Squamish student Steffanie Georgina-Anne Lawrence was a chatty, outgoing young girl.
“She was a happy, perfect little kid,” her mother Brenda Doherty told The Chief, adding the girl loved dancing and took lessons for 11 years.
She was also into acting and had been in commercials, said the girl’s stepfather Andrew Doherty, who went on to describe Steffanie as “smart as a whip.”
Her four brothers cherished her.
Like many teens, Steffanie got off track when she was 14 years old.
Tragically, for her, the often-challenging teen years ended far too soon.
She died Jan. 22 of a fentanyl overdose. Steffanie had taken off-market Xanax, her mother says, that was likely laced with the potent opioid.
She had recently turned 15 years old.
Now her devastated mother is speaking out about her daughter’s final months in hopes of changing a system that she says fails youth and their families in need of help.
In Steffanie’s case, that system saw her discharged from Lions Gate Hospital in North Vancouver despite her mother’s efforts to have her involuntarily committed for treatment just two days before her death.
“At 14, I don’t think they should be allowed to make these choices for themselves,” Doherty said. “There has to be some resources out there. There has to be help for these little people who are making these mistakes that are potentially fatal.”
Two weeks after their daughter’s death, Brenda and Andrew sat down with The Chief to describe the dramatic ups and downs they went through trying to get their daughter help. It is a complicated story with too many details to include here. However, one thing is clear — it was a family turned upside down due to addiction and the parents’ seemingly tireless quest to get their child into treatment.
The real trouble for Steffanie started in August.
She was sneaking out of the house and her parents discovered she was “dating” a 19-year-old man and experimenting with alcohol and drugs.
Because the girl was only 14 and the relationship was sexual, Doherty reported the man to the police. He was arrested and charged, but the charges have since been dropped, her parents told The Chief, because the girl is no longer alive to pursue legal action, a situation that bewilders her bereaved parents.
A Squamish RCMP representative said they can’t comment on any case involving a youth victim, but said in general terms, if the victim dies, sometimes the charges are stayed, depending on the case.
Recalling the months leading up to Steffanie’s death, the Dohertys described to The Chief various — often daily — attempts they made to help their daughter, including rallying the support of RCMP, victim services, a youth counsellor, a psychiatrist, psychologist, a doctor, and the Ministry for Children but say their attempts were thwarted at every turn by a system that for the most part, does not respect the concerns of parents and lets a child determine if and when she needs help.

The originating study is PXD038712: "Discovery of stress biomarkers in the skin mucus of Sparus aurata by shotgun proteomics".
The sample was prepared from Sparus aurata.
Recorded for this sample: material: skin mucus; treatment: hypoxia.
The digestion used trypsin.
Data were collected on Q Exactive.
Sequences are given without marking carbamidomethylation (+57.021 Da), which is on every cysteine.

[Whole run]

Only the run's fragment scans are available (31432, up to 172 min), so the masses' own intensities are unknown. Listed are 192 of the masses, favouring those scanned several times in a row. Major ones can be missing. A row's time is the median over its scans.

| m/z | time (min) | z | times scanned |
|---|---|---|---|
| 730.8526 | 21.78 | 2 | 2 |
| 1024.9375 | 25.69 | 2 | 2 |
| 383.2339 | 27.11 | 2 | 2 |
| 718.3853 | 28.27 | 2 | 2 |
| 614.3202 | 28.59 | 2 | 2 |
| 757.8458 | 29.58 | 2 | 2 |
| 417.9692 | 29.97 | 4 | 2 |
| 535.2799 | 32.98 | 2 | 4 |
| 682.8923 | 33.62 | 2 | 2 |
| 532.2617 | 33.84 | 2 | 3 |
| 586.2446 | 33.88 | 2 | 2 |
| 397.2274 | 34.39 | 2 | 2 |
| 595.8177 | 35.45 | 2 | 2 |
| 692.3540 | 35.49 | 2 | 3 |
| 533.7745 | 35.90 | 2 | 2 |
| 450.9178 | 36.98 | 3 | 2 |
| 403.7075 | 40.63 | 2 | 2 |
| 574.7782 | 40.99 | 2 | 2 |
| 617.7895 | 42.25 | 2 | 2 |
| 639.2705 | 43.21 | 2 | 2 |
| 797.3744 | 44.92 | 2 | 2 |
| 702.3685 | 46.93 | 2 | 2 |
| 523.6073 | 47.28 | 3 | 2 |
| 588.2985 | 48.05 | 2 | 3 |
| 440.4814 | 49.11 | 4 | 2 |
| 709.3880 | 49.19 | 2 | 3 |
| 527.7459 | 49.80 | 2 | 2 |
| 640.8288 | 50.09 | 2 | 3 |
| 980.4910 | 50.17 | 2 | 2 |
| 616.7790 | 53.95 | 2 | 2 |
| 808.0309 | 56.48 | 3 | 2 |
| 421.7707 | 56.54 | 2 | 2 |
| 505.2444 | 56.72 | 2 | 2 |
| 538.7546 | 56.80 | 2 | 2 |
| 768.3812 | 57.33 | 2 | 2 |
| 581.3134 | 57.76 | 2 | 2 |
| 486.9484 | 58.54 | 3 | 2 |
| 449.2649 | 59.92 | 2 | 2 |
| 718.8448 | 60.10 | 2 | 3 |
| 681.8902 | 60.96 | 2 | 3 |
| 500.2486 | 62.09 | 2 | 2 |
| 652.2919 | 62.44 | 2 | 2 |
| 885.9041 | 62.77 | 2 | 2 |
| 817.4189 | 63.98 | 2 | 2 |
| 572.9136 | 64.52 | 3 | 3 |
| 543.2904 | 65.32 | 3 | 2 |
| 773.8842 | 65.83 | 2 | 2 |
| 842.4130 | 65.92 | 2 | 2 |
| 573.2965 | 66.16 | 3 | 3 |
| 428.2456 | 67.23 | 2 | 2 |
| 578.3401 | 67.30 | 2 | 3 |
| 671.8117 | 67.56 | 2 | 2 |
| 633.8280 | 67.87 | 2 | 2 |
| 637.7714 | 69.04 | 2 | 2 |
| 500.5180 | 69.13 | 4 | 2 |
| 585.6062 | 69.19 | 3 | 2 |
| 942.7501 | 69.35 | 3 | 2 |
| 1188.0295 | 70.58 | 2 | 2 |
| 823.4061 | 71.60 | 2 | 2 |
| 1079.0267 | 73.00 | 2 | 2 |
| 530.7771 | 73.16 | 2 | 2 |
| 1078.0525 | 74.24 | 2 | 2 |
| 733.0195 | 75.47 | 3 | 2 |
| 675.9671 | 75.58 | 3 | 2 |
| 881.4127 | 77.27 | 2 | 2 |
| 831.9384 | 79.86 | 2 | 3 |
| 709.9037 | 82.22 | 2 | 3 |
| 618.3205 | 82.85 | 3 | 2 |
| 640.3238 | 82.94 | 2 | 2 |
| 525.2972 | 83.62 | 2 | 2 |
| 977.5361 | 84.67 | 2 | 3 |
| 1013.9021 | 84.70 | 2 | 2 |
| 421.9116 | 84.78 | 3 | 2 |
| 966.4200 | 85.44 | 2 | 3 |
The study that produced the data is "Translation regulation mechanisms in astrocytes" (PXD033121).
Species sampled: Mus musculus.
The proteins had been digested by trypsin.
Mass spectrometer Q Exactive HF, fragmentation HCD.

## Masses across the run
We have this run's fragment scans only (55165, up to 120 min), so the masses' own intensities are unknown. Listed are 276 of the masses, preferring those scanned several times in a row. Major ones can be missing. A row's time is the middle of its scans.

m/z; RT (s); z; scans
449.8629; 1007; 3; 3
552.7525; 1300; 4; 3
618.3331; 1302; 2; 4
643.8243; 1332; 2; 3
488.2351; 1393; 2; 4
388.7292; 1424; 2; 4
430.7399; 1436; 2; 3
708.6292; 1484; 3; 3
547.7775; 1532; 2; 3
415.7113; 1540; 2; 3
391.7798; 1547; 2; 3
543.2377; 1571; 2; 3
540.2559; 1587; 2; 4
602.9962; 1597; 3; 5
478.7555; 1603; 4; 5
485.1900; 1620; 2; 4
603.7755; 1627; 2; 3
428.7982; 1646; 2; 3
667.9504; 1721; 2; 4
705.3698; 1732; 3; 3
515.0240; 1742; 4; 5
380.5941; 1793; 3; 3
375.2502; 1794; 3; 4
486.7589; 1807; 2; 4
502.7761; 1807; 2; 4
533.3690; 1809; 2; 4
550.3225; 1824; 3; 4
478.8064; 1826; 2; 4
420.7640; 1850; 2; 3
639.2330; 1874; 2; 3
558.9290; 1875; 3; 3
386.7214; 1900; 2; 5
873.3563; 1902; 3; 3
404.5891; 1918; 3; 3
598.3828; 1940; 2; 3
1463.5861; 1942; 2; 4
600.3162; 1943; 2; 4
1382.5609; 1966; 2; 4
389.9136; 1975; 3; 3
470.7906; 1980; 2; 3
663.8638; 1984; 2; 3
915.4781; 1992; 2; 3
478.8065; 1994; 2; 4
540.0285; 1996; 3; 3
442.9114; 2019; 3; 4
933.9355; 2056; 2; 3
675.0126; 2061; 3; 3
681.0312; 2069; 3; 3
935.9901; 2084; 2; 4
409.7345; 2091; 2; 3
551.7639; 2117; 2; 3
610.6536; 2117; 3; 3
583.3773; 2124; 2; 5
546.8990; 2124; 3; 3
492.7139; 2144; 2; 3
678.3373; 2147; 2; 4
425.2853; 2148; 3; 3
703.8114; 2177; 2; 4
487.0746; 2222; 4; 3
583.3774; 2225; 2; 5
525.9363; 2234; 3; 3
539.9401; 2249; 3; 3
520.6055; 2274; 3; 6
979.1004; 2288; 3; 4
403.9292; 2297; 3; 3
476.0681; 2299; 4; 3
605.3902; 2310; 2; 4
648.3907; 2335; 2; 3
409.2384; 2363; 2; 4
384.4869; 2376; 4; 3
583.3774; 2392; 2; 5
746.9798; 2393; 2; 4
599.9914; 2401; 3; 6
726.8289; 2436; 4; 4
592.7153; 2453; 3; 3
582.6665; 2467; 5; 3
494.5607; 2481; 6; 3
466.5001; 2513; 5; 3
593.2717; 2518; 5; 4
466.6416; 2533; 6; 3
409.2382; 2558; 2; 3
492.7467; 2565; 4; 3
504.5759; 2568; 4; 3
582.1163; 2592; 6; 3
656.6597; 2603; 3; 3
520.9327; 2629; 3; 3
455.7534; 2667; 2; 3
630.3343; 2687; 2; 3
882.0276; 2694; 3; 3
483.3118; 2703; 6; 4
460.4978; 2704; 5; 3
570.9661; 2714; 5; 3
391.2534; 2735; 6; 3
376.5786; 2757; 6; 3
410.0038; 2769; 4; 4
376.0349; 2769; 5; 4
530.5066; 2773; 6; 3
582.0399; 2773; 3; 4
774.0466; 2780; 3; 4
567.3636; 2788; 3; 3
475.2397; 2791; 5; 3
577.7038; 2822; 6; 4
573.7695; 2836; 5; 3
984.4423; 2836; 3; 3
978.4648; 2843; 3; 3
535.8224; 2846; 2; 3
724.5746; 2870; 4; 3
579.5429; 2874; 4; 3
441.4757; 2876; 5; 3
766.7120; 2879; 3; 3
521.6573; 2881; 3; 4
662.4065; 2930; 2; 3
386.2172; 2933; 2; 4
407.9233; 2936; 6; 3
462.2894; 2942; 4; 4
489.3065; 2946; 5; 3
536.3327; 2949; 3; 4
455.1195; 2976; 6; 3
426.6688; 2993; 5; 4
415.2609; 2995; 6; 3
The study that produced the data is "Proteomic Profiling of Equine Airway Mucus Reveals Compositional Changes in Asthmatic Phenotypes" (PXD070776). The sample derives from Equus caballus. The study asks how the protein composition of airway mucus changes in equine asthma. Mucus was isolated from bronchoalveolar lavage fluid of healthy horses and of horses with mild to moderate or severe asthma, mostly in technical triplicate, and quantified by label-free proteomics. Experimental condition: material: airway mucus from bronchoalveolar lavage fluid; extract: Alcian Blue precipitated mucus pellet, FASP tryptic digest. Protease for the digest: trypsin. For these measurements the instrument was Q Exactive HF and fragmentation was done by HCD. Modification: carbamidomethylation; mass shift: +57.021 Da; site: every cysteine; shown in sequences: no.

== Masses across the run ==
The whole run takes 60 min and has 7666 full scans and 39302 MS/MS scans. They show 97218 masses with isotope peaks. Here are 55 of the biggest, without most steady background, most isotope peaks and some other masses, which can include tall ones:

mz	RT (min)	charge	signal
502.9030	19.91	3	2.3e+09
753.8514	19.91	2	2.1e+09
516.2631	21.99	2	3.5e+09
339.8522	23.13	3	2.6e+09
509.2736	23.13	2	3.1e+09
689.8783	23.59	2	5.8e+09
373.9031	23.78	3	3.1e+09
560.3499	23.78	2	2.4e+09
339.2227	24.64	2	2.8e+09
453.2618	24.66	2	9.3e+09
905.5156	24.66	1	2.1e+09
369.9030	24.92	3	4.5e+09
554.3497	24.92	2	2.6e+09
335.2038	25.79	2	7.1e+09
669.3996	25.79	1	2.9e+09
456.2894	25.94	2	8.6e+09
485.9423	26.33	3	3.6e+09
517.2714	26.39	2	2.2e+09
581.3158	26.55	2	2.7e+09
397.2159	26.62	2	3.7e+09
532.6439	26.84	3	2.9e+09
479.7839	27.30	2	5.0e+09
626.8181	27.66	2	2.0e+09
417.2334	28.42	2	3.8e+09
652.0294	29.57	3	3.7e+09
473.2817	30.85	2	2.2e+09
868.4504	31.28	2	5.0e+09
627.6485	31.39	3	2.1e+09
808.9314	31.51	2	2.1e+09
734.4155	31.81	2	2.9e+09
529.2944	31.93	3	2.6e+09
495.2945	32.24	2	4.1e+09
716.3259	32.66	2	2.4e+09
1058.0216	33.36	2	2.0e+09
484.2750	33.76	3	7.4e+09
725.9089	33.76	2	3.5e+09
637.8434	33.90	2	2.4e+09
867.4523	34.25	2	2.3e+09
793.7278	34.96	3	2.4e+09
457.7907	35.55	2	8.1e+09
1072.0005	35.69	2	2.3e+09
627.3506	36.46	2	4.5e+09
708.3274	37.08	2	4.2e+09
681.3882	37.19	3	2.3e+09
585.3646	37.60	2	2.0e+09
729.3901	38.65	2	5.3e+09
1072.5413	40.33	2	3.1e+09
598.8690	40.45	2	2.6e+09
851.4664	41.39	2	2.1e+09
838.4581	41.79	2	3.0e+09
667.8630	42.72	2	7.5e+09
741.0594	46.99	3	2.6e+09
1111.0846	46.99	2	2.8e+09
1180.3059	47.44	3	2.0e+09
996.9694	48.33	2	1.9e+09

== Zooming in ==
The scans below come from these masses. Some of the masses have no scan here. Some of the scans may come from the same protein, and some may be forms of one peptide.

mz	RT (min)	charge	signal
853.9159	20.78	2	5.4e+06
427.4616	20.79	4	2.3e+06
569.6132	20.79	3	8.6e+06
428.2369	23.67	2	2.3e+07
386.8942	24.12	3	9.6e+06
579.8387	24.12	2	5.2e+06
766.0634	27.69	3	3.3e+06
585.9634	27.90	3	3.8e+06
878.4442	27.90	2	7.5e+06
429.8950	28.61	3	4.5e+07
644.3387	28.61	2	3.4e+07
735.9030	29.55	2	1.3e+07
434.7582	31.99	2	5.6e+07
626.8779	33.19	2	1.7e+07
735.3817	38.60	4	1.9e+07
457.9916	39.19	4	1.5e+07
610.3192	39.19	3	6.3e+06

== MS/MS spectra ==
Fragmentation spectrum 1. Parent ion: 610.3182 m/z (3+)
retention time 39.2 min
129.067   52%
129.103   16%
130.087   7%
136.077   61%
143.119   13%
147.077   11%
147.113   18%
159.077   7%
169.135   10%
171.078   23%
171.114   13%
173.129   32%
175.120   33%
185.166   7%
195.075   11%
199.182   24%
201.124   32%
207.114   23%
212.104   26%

“Everyone else had basically told us, ‘Your hands are tied, basically you have to let her go and do what she is going to do and hope to God she is OK.’ There was nothing we could forcibly do to help her,” Brenda said.
At her wits’ end and fearing for her daughter’s life, Steffanie’s mother had a One Medical Certificate (Form 4) filled out. It is an official form that allows a child, for her own safety, to be committed for treatment against her will. This was signed by the girl’s local doctor, which gave Doherty hope for the first time in a long time that someone was able to help, she said.
When the police picked the girl up in Vancouver and took her to Lions Gate Hospital, the hospital was supposed to hold her, Doherty said.
According to the Mental Health Act the involuntary admission is for 48 hours and then another doctor has to file a Form 4, after which the person can be held for 30 days.
Steffanie was released from Lions Gate within an hour after arriving, Doherty said.
“I didn’t even have time to get down there and they discharged her,”she said.
“They let her go and she died a day and a half later.”
Doherty says her daughter had previously been taken to BC Children’s Hospital and St. Paul’s Hospital, but they too quickly released the girl.
“There’s no help for these little people,” she said. “We tried every single thing you could think of to try and help her and every place we turned, the doors closed on us. There was nothing we could do.”
Vancouver Coastal Health, the health authority responsible for the hospitals Steffanie attended, could not comment on this specific case, but sent The Chief a statement that said to be held against their will, youth must meet the criteria for certification under the Mental Health Act.